Opening photo: A vivid sunset caps the end of day at Port Moresby’s beautiful Ela Beach. Photo by Christine_Gneh
By Teresa M. Morris
Papua New Guinea, Solomon Islands, Vanuatu: the names alone conjure images of traditionally dressed indigenous people, unique bird and marine life, vibrant coral reefs, forbidding terrain, and hand-crafted outrigger boats bobbing on the sparkling sea. Truth be told, they’re all that and more.
From its home in Port Moresby, Papua New Guinea, the U.S. embassy serves the three Pacific island nations with a staff of approximately 150 American and locally employed staff representing the Department of State, Department of Defense, USAID, Peace Corps, and the National Oceanic and Atmospheric Administration.
“Butterflies the size of dinner plates, fantastically plumed birds of paradise, tree kangaroos, and crowned pigeons—New Guinea is home to one out of every 20 species on earth,” said Deputy Chief of Mission Bernie Link. “Climate change, a youthful, burgeoning population, and Melanesia’s rich mineral resources put hard choices in front of political leaders seeking to balance development with sustainability.
Papua New Guinea, nicknamed the “Land of the Unexpected,” occupies the eastern half of the mountainous island of New Guinea as well as an archipelago of more than 600 islands. It rises from the sea on tropical coral atolls and volcanic islands up to rugged, forest-covered mountain peaks that see frost and snow in the winter months. Papua New Guinea claims the highest point in Oceania with Mount Wilhelm, a peak in the Bismarck Range that reaches 14,793 feet at the summit.
Located on the Pacific’s Ring of Fire, Papua New Guinea may experience more than a dozen minor earthquakes in a month, though extensive damage is rare. Volcanic activity remains a constant concern on the island of Rabaul, where two active volcanoes, Mount Tavurvur and Vulcan, buried the town in ash in 1937 and 1994.
The World Wildlife Fund calls Papua New Guinea a mega-diversity hotspot, with unique flora and fauna filling its seas, rain forests, marshes, rivers, lakes, and mountains. For example, eight of the world’s 14 species of tree kangaroo live in Papua New Guinea’s rainforests, 197 frogs have been catalogued with potentially hundreds yet unknown, 33 species of mangroves grow on its coasts, and more than 2,000 species of orchids grow in every microclimate throughout the country.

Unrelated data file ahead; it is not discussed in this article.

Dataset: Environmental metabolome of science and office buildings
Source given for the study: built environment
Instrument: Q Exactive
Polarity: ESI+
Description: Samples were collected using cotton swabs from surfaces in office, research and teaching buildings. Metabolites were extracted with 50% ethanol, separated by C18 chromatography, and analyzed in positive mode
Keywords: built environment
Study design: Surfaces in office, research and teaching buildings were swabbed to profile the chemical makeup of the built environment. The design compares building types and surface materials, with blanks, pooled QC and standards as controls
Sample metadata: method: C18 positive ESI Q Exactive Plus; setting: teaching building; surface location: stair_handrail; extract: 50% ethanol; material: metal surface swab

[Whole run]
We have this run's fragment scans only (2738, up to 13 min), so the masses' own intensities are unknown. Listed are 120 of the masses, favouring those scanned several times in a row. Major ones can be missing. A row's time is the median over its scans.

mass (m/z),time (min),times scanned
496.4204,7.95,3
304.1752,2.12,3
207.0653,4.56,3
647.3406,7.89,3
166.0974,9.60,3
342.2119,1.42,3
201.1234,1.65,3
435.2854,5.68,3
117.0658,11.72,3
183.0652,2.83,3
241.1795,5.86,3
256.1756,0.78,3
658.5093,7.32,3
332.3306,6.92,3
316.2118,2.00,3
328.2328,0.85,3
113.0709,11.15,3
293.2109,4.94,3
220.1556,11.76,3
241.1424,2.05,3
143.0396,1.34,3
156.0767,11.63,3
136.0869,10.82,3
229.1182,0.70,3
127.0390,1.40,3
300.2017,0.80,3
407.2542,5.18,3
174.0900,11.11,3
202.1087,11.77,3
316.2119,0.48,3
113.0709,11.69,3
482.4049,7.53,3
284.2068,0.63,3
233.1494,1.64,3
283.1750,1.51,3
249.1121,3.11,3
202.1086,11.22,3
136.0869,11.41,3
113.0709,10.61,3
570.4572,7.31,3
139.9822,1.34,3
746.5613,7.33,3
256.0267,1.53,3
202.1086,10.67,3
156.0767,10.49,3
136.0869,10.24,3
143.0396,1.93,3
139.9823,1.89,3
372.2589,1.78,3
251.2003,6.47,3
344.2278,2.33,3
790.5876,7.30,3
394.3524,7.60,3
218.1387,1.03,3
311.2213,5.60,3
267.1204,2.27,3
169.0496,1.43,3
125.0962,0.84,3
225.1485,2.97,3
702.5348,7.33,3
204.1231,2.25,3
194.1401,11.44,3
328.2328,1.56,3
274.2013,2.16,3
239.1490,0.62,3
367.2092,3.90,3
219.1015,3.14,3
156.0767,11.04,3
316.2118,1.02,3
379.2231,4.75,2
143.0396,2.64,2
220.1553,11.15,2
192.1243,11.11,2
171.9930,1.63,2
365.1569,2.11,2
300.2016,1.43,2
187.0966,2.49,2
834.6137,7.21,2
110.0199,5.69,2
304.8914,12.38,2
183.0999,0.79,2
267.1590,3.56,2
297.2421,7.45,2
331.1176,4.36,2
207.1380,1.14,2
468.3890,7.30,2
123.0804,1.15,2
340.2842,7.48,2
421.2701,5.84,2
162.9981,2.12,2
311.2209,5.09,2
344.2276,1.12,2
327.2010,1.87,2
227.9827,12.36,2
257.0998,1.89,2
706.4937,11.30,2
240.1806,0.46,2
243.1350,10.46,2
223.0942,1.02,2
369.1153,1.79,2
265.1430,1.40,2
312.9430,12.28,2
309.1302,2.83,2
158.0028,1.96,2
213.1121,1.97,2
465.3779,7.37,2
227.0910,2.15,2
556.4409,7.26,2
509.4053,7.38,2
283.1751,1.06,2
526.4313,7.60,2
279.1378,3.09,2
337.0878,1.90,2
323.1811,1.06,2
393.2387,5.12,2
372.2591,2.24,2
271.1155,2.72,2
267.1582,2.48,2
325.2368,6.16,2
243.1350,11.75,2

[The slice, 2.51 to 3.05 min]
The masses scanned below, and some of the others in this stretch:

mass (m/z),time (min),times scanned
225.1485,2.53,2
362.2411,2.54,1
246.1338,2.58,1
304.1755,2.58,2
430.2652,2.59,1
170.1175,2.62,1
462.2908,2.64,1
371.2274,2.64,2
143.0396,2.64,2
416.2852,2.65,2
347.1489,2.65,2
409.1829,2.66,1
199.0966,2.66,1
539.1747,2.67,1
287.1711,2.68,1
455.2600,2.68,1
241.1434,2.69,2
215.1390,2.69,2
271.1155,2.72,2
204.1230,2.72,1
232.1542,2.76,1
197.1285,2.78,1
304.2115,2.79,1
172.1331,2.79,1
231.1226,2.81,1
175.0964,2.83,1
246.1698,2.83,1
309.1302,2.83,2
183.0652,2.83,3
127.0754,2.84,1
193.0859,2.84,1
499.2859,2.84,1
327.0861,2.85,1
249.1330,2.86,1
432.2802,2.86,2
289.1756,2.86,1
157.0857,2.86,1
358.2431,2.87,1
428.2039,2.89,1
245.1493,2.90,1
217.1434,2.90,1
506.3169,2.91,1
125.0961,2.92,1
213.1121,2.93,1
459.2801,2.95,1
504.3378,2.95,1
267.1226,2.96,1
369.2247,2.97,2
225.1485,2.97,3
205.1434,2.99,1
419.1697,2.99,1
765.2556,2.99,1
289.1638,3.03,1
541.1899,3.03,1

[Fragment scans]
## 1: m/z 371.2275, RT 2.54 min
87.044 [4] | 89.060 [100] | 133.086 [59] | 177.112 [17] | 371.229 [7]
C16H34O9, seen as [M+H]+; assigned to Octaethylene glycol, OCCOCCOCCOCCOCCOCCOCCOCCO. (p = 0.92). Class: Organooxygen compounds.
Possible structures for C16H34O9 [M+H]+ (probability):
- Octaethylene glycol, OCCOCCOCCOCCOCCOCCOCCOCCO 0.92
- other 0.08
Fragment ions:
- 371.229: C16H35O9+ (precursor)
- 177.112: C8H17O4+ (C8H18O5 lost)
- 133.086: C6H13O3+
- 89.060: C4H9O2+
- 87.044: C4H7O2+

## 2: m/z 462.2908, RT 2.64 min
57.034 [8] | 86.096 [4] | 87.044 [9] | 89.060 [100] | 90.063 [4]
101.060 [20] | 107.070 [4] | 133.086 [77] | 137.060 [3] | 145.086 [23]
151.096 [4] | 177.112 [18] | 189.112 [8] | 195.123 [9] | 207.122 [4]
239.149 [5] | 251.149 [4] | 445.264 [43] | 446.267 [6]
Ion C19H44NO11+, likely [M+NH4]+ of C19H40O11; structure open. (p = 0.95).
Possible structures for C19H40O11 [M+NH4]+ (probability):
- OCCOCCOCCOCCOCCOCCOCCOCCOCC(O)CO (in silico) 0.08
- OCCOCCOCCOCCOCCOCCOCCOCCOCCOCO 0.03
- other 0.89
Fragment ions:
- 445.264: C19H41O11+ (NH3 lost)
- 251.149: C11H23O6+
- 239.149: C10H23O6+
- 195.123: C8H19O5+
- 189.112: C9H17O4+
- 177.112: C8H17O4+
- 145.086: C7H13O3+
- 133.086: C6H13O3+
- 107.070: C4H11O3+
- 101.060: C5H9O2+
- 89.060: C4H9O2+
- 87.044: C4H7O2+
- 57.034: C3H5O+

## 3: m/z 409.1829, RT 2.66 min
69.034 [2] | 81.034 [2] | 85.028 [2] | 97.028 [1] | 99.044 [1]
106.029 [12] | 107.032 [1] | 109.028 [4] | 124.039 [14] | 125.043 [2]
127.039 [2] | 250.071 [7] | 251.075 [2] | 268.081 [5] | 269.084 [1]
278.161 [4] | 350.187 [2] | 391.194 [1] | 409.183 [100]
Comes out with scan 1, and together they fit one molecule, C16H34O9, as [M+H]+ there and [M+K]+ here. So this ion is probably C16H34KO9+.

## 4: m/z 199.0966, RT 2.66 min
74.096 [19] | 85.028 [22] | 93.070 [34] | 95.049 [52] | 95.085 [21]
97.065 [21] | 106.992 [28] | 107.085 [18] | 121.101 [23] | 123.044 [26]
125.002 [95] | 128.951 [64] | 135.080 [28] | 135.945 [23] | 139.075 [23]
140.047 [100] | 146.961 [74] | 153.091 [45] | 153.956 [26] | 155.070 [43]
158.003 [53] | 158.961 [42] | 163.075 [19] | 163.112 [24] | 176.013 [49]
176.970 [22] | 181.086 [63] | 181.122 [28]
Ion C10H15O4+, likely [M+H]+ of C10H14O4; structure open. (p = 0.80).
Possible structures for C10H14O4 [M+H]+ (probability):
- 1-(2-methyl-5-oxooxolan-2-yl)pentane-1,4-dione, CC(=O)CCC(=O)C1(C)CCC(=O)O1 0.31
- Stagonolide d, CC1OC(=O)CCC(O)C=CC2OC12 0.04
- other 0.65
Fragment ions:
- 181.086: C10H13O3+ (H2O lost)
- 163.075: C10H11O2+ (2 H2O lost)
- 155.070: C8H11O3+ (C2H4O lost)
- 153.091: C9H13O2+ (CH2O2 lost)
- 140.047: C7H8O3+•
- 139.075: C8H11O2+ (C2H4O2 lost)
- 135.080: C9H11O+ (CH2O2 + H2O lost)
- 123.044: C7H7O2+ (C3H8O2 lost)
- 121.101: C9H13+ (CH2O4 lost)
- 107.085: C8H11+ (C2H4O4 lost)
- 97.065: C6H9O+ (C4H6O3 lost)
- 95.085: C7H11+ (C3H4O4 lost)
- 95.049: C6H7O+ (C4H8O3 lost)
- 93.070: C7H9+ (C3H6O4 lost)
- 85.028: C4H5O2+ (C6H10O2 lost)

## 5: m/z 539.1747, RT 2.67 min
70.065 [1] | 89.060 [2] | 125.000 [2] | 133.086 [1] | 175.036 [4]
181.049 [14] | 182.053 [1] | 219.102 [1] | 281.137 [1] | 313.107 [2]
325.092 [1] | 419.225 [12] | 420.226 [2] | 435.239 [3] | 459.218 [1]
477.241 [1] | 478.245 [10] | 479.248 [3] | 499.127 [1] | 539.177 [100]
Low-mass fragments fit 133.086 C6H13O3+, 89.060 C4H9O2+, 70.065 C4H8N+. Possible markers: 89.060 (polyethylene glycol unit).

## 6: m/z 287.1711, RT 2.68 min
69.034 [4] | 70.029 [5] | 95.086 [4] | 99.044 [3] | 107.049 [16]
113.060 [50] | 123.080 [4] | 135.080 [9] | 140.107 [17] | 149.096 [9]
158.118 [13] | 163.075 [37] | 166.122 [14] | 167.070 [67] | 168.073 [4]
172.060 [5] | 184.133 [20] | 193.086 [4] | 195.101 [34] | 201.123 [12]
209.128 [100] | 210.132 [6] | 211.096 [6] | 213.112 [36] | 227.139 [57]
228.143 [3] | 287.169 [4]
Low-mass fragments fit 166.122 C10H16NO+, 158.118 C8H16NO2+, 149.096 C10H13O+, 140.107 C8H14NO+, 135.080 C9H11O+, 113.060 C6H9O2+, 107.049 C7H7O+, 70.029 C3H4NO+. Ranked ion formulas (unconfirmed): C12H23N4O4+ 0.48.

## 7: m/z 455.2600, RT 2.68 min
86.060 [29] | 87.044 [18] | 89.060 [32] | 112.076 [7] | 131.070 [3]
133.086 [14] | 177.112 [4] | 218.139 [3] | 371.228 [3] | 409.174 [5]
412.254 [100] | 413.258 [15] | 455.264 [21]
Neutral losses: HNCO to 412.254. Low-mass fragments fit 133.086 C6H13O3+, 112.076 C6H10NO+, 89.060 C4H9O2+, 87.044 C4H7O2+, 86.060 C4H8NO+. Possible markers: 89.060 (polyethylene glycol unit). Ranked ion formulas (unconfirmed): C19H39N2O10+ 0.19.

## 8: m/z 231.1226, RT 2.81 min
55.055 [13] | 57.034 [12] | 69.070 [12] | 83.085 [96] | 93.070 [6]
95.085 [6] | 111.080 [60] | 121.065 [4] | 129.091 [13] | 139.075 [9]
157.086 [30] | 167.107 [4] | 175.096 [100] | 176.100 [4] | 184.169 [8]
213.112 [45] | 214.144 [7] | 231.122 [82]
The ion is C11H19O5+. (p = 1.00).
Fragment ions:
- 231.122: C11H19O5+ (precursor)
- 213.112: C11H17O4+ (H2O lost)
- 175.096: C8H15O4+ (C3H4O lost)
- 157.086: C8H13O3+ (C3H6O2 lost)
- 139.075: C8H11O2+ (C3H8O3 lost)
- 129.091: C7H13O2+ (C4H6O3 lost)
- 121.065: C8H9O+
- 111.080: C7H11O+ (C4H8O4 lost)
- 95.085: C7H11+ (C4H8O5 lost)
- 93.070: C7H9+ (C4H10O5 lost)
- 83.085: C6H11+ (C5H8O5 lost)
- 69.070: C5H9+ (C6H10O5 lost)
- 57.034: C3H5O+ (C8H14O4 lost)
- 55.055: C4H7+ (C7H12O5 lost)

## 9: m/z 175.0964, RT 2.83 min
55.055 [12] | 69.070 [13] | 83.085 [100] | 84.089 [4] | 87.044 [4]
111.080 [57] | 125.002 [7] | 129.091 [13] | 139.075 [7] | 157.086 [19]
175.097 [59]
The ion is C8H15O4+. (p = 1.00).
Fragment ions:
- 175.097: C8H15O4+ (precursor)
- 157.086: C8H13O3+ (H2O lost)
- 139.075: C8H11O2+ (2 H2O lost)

Papua New Guinea also sits in the “Coral Triangle,” an astonishingly biodiverse marine area with at least 500 species of reef-building corals, 15 of which exist nowhere else in the world, more coral reef fish diversity than any other habitat on the planet, and six of the Earth’s seven marine turtle species.
“The diving here is consistently some of the best in the world. The warm waters abound with marine life, and the reefs are vibrant and alive in a way that eclipses even Australia’s Great Barrier Reef. The region also contains hundreds of undersea wrecks dating from World War II (WWII), including an intact B-17,” said General Services Officer and avid scuba diver Larry Dumlao.
Though contact with Europeans and the British began in the 16th century, much of Papua New Guinea remained unknown to the outside world until the mid-20th century when WWII arrived on its shores. American and Australian and New Zealand Army Corps (ANZAC) forces battled the Japanese on land, in the sea, and the air over Papua New Guinea, successfully preventing the invasion of Port Moresby. Two American presidents experienced the region’s campaigns. President Richard Nixon was posted to Solomon Islands’ Vella Lavella and Papua New Guinea’s Bougainville and Nissan Island. President John F. Kennedy famously lost PT-109 near Solomon Islands’ Kolombangara Island. Two of President Joe Biden’s uncles served in Papua New Guinea; his uncle Ambrose Finnegan’s fighter plane went down in the coastal waters.
The numerous WWII-era wrecks in the Coral Sea are popular attractions for divers but the real work of discovering and repatriating the remains of more than 8,000 American Missing in Action (MIA) servicemen continues in Papua New Guinea and elsewhere in the Pacific Ocean. In 2019, the embassy worked successfully with the Defense POW (Prisoners of War)/MIA Accounting Agency to repatriate the remains of WWII servicemen, some excavated from a plane crash in a remote mountain rain forest and others retrieved from deep coastal waters.
Papua New Guinea is a very young nation, independent from Australia for just 46 years. Many of its people are still deeply rooted in eons-old cultural traditions. It is not uncommon to find people still living by the tribal customs of their ancestors in their dress, homes, and way of life. More than 850 separate tribal languages in Papua New Guinea and distinctive customs go hand-in-hand with each linguistic identity.
The nation’s unique cultural richness has become a fixture in its tourism economy, with numerous annual festivals held in every region. In mountain cities like Goroka and Mount Hagen, just a short plane ride from Port Moresby, tourists can visit festivals called “sing-sings” in which regional tribes don their traditional ceremonial costumes and elaborate tribal face paint or masks, bring their drums, and dance in a celebration of their heritage. In coastal towns like Alotau and island towns like Rabaul, tourists can see demonstrations of traditional kenu boats and kundu drums and see mask festivals featuring the storied Duk-Duk dancers.